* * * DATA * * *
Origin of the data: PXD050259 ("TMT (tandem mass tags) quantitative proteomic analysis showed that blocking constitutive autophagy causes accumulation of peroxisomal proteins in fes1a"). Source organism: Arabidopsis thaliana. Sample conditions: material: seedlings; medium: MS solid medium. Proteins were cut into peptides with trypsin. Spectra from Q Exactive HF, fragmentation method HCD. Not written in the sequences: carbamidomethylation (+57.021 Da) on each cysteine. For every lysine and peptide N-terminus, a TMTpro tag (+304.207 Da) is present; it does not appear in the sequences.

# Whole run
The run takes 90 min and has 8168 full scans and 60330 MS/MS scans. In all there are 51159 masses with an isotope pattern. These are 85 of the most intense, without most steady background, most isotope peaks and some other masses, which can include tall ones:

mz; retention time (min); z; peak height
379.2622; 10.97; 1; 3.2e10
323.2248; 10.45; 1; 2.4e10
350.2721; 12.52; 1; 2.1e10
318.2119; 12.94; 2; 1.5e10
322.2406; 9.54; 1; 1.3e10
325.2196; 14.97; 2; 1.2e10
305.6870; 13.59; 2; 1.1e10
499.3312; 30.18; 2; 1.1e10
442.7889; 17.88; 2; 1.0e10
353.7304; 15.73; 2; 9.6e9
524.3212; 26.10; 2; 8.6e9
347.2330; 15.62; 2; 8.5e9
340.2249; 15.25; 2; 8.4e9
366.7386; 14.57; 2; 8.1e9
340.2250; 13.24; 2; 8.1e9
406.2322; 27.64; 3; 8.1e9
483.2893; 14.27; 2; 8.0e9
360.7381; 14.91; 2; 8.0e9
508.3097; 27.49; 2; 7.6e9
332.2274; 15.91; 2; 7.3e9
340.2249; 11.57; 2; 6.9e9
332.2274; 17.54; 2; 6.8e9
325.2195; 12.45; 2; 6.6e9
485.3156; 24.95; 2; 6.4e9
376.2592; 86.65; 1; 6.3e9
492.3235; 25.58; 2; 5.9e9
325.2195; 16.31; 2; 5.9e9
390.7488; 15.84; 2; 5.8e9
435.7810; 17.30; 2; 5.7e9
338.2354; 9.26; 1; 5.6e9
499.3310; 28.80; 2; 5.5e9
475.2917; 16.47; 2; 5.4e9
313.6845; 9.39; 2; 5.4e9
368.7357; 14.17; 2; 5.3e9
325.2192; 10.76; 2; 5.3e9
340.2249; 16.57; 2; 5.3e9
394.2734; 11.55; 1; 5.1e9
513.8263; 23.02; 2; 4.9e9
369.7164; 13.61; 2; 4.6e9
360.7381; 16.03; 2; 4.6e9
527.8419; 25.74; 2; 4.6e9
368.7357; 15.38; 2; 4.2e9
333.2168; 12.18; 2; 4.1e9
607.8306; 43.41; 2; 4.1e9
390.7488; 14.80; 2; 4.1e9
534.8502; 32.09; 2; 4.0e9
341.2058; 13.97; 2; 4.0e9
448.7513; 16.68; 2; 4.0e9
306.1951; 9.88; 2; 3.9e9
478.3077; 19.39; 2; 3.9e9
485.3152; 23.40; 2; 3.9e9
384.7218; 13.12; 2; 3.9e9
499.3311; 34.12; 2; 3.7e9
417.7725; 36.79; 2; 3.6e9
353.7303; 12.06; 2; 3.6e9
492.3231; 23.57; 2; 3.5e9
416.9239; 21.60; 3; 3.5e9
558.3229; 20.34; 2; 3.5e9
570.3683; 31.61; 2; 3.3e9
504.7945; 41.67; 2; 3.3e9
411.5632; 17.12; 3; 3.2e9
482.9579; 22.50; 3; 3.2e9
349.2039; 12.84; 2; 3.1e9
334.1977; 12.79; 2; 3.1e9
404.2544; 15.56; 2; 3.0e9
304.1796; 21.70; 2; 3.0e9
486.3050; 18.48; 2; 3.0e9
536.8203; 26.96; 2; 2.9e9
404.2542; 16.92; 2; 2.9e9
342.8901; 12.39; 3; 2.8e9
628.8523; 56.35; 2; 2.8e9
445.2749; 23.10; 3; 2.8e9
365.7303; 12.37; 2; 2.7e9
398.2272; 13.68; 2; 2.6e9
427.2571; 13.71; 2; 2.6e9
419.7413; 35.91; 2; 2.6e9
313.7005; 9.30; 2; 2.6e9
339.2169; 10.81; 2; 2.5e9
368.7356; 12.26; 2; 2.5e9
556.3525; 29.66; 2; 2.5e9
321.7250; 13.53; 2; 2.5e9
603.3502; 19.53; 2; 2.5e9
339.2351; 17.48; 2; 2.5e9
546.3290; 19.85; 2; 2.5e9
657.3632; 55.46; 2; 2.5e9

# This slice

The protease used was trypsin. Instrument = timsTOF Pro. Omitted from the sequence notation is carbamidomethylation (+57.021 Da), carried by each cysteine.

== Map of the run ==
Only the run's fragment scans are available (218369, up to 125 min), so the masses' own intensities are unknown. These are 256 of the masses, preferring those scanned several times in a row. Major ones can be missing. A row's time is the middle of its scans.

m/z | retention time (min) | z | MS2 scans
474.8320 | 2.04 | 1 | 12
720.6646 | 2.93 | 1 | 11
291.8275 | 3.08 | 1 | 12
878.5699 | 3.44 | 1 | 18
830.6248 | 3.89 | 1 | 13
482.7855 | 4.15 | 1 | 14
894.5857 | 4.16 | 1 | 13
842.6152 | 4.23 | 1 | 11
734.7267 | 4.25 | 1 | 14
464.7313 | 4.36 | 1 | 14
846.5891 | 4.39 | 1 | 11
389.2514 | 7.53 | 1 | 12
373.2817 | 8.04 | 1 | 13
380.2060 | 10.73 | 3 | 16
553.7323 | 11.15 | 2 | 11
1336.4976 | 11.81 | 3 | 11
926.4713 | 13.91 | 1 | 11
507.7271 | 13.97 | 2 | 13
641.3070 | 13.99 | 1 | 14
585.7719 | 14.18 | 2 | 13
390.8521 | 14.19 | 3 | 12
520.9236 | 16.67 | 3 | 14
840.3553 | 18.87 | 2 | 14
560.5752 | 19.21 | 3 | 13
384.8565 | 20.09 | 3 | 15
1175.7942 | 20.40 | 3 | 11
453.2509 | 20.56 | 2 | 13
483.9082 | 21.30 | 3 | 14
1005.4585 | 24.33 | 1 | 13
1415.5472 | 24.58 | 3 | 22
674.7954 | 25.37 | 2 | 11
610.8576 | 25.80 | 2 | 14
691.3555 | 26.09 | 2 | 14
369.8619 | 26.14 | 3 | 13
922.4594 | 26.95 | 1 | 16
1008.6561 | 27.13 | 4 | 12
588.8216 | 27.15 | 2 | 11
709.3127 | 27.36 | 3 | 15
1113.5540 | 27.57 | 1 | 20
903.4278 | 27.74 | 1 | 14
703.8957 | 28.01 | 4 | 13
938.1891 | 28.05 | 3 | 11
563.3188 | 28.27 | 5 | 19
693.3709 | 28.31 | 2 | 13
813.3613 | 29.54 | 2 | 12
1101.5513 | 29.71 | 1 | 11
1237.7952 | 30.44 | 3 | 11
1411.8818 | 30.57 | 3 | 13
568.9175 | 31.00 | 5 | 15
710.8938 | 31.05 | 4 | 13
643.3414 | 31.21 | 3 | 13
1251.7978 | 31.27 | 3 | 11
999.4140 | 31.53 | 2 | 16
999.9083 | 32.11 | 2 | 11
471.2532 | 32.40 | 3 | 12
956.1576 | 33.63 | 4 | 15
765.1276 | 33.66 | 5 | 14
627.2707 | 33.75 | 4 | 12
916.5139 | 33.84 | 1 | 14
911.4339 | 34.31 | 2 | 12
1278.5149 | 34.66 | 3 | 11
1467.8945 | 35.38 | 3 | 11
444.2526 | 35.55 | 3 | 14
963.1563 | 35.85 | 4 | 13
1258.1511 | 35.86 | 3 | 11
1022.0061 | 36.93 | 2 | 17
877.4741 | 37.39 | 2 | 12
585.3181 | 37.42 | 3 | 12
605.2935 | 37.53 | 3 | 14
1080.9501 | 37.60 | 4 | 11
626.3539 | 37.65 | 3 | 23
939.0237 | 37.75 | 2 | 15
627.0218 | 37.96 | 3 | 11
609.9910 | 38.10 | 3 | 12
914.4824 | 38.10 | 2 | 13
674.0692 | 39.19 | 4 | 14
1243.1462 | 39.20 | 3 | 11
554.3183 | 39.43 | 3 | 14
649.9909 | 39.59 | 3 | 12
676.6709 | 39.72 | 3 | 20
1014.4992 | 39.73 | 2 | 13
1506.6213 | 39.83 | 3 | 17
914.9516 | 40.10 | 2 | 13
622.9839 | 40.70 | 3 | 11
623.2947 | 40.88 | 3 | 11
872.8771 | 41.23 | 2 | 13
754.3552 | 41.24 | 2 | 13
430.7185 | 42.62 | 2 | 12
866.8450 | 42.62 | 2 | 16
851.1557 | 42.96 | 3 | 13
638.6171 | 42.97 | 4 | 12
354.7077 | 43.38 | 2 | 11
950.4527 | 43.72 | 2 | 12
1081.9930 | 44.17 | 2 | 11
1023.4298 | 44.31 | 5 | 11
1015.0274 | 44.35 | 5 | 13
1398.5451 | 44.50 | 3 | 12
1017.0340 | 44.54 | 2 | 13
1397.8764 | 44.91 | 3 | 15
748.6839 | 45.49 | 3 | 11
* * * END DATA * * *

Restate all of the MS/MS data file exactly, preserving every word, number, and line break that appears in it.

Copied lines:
Origin of the data: PXD050259 ("TMT (tandem mass tags) quantitative proteomic analysis showed that blocking constitutive autophagy causes accumulation of peroxisomal proteins in fes1a"). Source organism: Arabidopsis thaliana. Sample conditions: material: seedlings; medium: MS solid medium. Proteins were cut into peptides with trypsin. Spectra from Q Exactive HF, fragmentation method HCD. Not written in the sequences: carbamidomethylation (+57.021 Da) on each cysteine. For every lysine and peptide N-terminus, a TMTpro tag (+304.207 Da) is present; it does not appear in the sequences.

# Whole run
The run takes 90 min and has 8168 full scans and 60330 MS/MS scans. In all there are 51159 masses with an isotope pattern. These are 85 of the most intense, without most steady background, most isotope peaks and some other masses, which can include tall ones:

mz; retention time (min); z; peak height
379.2622; 10.97; 1; 3.2e10
323.2248; 10.45; 1; 2.4e10
350.2721; 12.52; 1; 2.1e10
318.2119; 12.94; 2; 1.5e10
322.2406; 9.54; 1; 1.3e10
325.2196; 14.97; 2; 1.2e10
305.6870; 13.59; 2; 1.1e10
499.3312; 30.18; 2; 1.1e10
442.7889; 17.88; 2; 1.0e10
353.7304; 15.73; 2; 9.6e9
524.3212; 26.10; 2; 8.6e9
347.2330; 15.62; 2; 8.5e9
340.2249; 15.25; 2; 8.4e9
366.7386; 14.57; 2; 8.1e9
340.2250; 13.24; 2; 8.1e9
406.2322; 27.64; 3; 8.1e9
483.2893; 14.27; 2; 8.0e9
360.7381; 14.91; 2; 8.0e9
508.3097; 27.49; 2; 7.6e9
332.2274; 15.91; 2; 7.3e9
340.2249; 11.57; 2; 6.9e9
332.2274; 17.54; 2; 6.8e9
325.2195; 12.45; 2; 6.6e9
485.3156; 24.95; 2; 6.4e9
376.2592; 86.65; 1; 6.3e9
492.3235; 25.58; 2; 5.9e9
325.2195; 16.31; 2; 5.9e9
390.7488; 15.84; 2; 5.8e9
435.7810; 17.30; 2; 5.7e9
338.2354; 9.26; 1; 5.6e9
499.3310; 28.80; 2; 5.5e9
475.2917; 16.47; 2; 5.4e9
313.6845; 9.39; 2; 5.4e9
368.7357; 14.17; 2; 5.3e9
325.2192; 10.76; 2; 5.3e9
340.2249; 16.57; 2; 5.3e9
394.2734; 11.55; 1; 5.1e9
513.8263; 23.02; 2; 4.9e9
369.7164; 13.61; 2; 4.6e9
360.7381; 16.03; 2; 4.6e9
527.8419; 25.74; 2; 4.6e9
368.7357; 15.38; 2; 4.2e9
333.2168; 12.18; 2; 4.1e9
607.8306; 43.41; 2; 4.1e9
390.7488; 14.80; 2; 4.1e9
534.8502; 32.09; 2; 4.0e9
341.2058; 13.97; 2; 4.0e9
448.7513; 16.68; 2; 4.0e9
306.1951; 9.88; 2; 3.9e9
478.3077; 19.39; 2; 3.9e9
485.3152; 23.40; 2; 3.9e9
384.7218; 13.12; 2; 3.9e9
499.3311; 34.12; 2; 3.7e9
417.7725; 36.79; 2; 3.6e9
353.7303; 12.06; 2; 3.6e9
492.3231; 23.57; 2; 3.5e9
416.9239; 21.60; 3; 3.5e9
558.3229; 20.34; 2; 3.5e9
570.3683; 31.61; 2; 3.3e9
504.7945; 41.67; 2; 3.3e9
411.5632; 17.12; 3; 3.2e9
482.9579; 22.50; 3; 3.2e9
349.2039; 12.84; 2; 3.1e9
334.1977; 12.79; 2; 3.1e9
404.2544; 15.56; 2; 3.0e9
304.1796; 21.70; 2; 3.0e9
486.3050; 18.48; 2; 3.0e9
536.8203; 26.96; 2; 2.9e9
404.2542; 16.92; 2; 2.9e9
342.8901; 12.39; 3; 2.8e9
628.8523; 56.35; 2; 2.8e9
445.2749; 23.10; 3; 2.8e9
365.7303; 12.37; 2; 2.7e9
398.2272; 13.68; 2; 2.6e9
427.2571; 13.71; 2; 2.6e9
419.7413; 35.91; 2; 2.6e9
313.7005; 9.30; 2; 2.6e9
339.2169; 10.81; 2; 2.5e9
368.7356; 12.26; 2; 2.5e9
556.3525; 29.66; 2; 2.5e9
321.7250; 13.53; 2; 2.5e9
603.3502; 19.53; 2; 2.5e9
339.2351; 17.48; 2; 2.5e9
546.3290; 19.85; 2; 2.5e9
657.3632; 55.46; 2; 2.5e9

# This slice

The protease used was trypsin. Instrument = timsTOF Pro. Omitted from the sequence notation is carbamidomethylation (+57.021 Da), carried by each cysteine.

== Map of the run ==
Only the run's fragment scans are available (218369, up to 125 min), so the masses' own intensities are unknown. These are 256 of the masses, preferring those scanned several times in a row. Major ones can be missing. A row's time is the middle of its scans.

m/z | retention time (min) | z | MS2 scans
474.8320 | 2.04 | 1 | 12
720.6646 | 2.93 | 1 | 11
291.8275 | 3.08 | 1 | 12
878.5699 | 3.44 | 1 | 18
830.6248 | 3.89 | 1 | 13
482.7855 | 4.15 | 1 | 14
894.5857 | 4.16 | 1 | 13
842.6152 | 4.23 | 1 | 11
734.7267 | 4.25 | 1 | 14
464.7313 | 4.36 | 1 | 14
846.5891 | 4.39 | 1 | 11
389.2514 | 7.53 | 1 | 12
373.2817 | 8.04 | 1 | 13
380.2060 | 10.73 | 3 | 16
553.7323 | 11.15 | 2 | 11
1336.4976 | 11.81 | 3 | 11
926.4713 | 13.91 | 1 | 11
507.7271 | 13.97 | 2 | 13
641.3070 | 13.99 | 1 | 14
585.7719 | 14.18 | 2 | 13
390.8521 | 14.19 | 3 | 12
520.9236 | 16.67 | 3 | 14
840.3553 | 18.87 | 2 | 14
560.5752 | 19.21 | 3 | 13
384.8565 | 20.09 | 3 | 15
1175.7942 | 20.40 | 3 | 11
453.2509 | 20.56 | 2 | 13
483.9082 | 21.30 | 3 | 14
1005.4585 | 24.33 | 1 | 13
1415.5472 | 24.58 | 3 | 22
674.7954 | 25.37 | 2 | 11
610.8576 | 25.80 | 2 | 14
691.3555 | 26.09 | 2 | 14
369.8619 | 26.14 | 3 | 13
922.4594 | 26.95 | 1 | 16
1008.6561 | 27.13 | 4 | 12
588.8216 | 27.15 | 2 | 11
709.3127 | 27.36 | 3 | 15
1113.5540 | 27.57 | 1 | 20
903.4278 | 27.74 | 1 | 14
703.8957 | 28.01 | 4 | 13
938.1891 | 28.05 | 3 | 11
563.3188 | 28.27 | 5 | 19
693.3709 | 28.31 | 2 | 13
813.3613 | 29.54 | 2 | 12
1101.5513 | 29.71 | 1 | 11
1237.7952 | 30.44 | 3 | 11
1411.8818 | 30.57 | 3 | 13
568.9175 | 31.00 | 5 | 15
710.8938 | 31.05 | 4 | 13
643.3414 | 31.21 | 3 | 13
1251.7978 | 31.27 | 3 | 11
999.4140 | 31.53 | 2 | 16
999.9083 | 32.11 | 2 | 11
471.2532 | 32.40 | 3 | 12
956.1576 | 33.63 | 4 | 15
765.1276 | 33.66 | 5 | 14
627.2707 | 33.75 | 4 | 12
916.5139 | 33.84 | 1 | 14
911.4339 | 34.31 | 2 | 12
1278.5149 | 34.66 | 3 | 11
1467.8945 | 35.38 | 3 | 11
444.2526 | 35.55 | 3 | 14
963.1563 | 35.85 | 4 | 13
1258.1511 | 35.86 | 3 | 11
1022.0061 | 36.93 | 2 | 17
877.4741 | 37.39 | 2 | 12
585.3181 | 37.42 | 3 | 12
605.2935 | 37.53 | 3 | 14
1080.9501 | 37.60 | 4 | 11
626.3539 | 37.65 | 3 | 23
939.0237 | 37.75 | 2 | 15
627.0218 | 37.96 | 3 | 11
609.9910 | 38.10 | 3 | 12
914.4824 | 38.10 | 2 | 13
674.0692 | 39.19 | 4 | 14
1243.1462 | 39.20 | 3 | 11
554.3183 | 39.43 | 3 | 14
649.9909 | 39.59 | 3 | 12
676.6709 | 39.72 | 3 | 20
1014.4992 | 39.73 | 2 | 13
1506.6213 | 39.83 | 3 | 17
914.9516 | 40.10 | 2 | 13
622.9839 | 40.70 | 3 | 11
623.2947 | 40.88 | 3 | 11
872.8771 | 41.23 | 2 | 13
754.3552 | 41.24 | 2 | 13
430.7185 | 42.62 | 2 | 12
866.8450 | 42.62 | 2 | 16
851.1557 | 42.96 | 3 | 13
638.6171 | 42.97 | 4 | 12
354.7077 | 43.38 | 2 | 11
950.4527 | 43.72 | 2 | 12
1081.9930 | 44.17 | 2 | 11
1023.4298 | 44.31 | 5 | 11
1015.0274 | 44.35 | 5 | 13
1398.5451 | 44.50 | 3 | 12
1017.0340 | 44.54 | 2 | 13
1397.8764 | 44.91 | 3 | 15
748.6839 | 45.49 | 3 | 11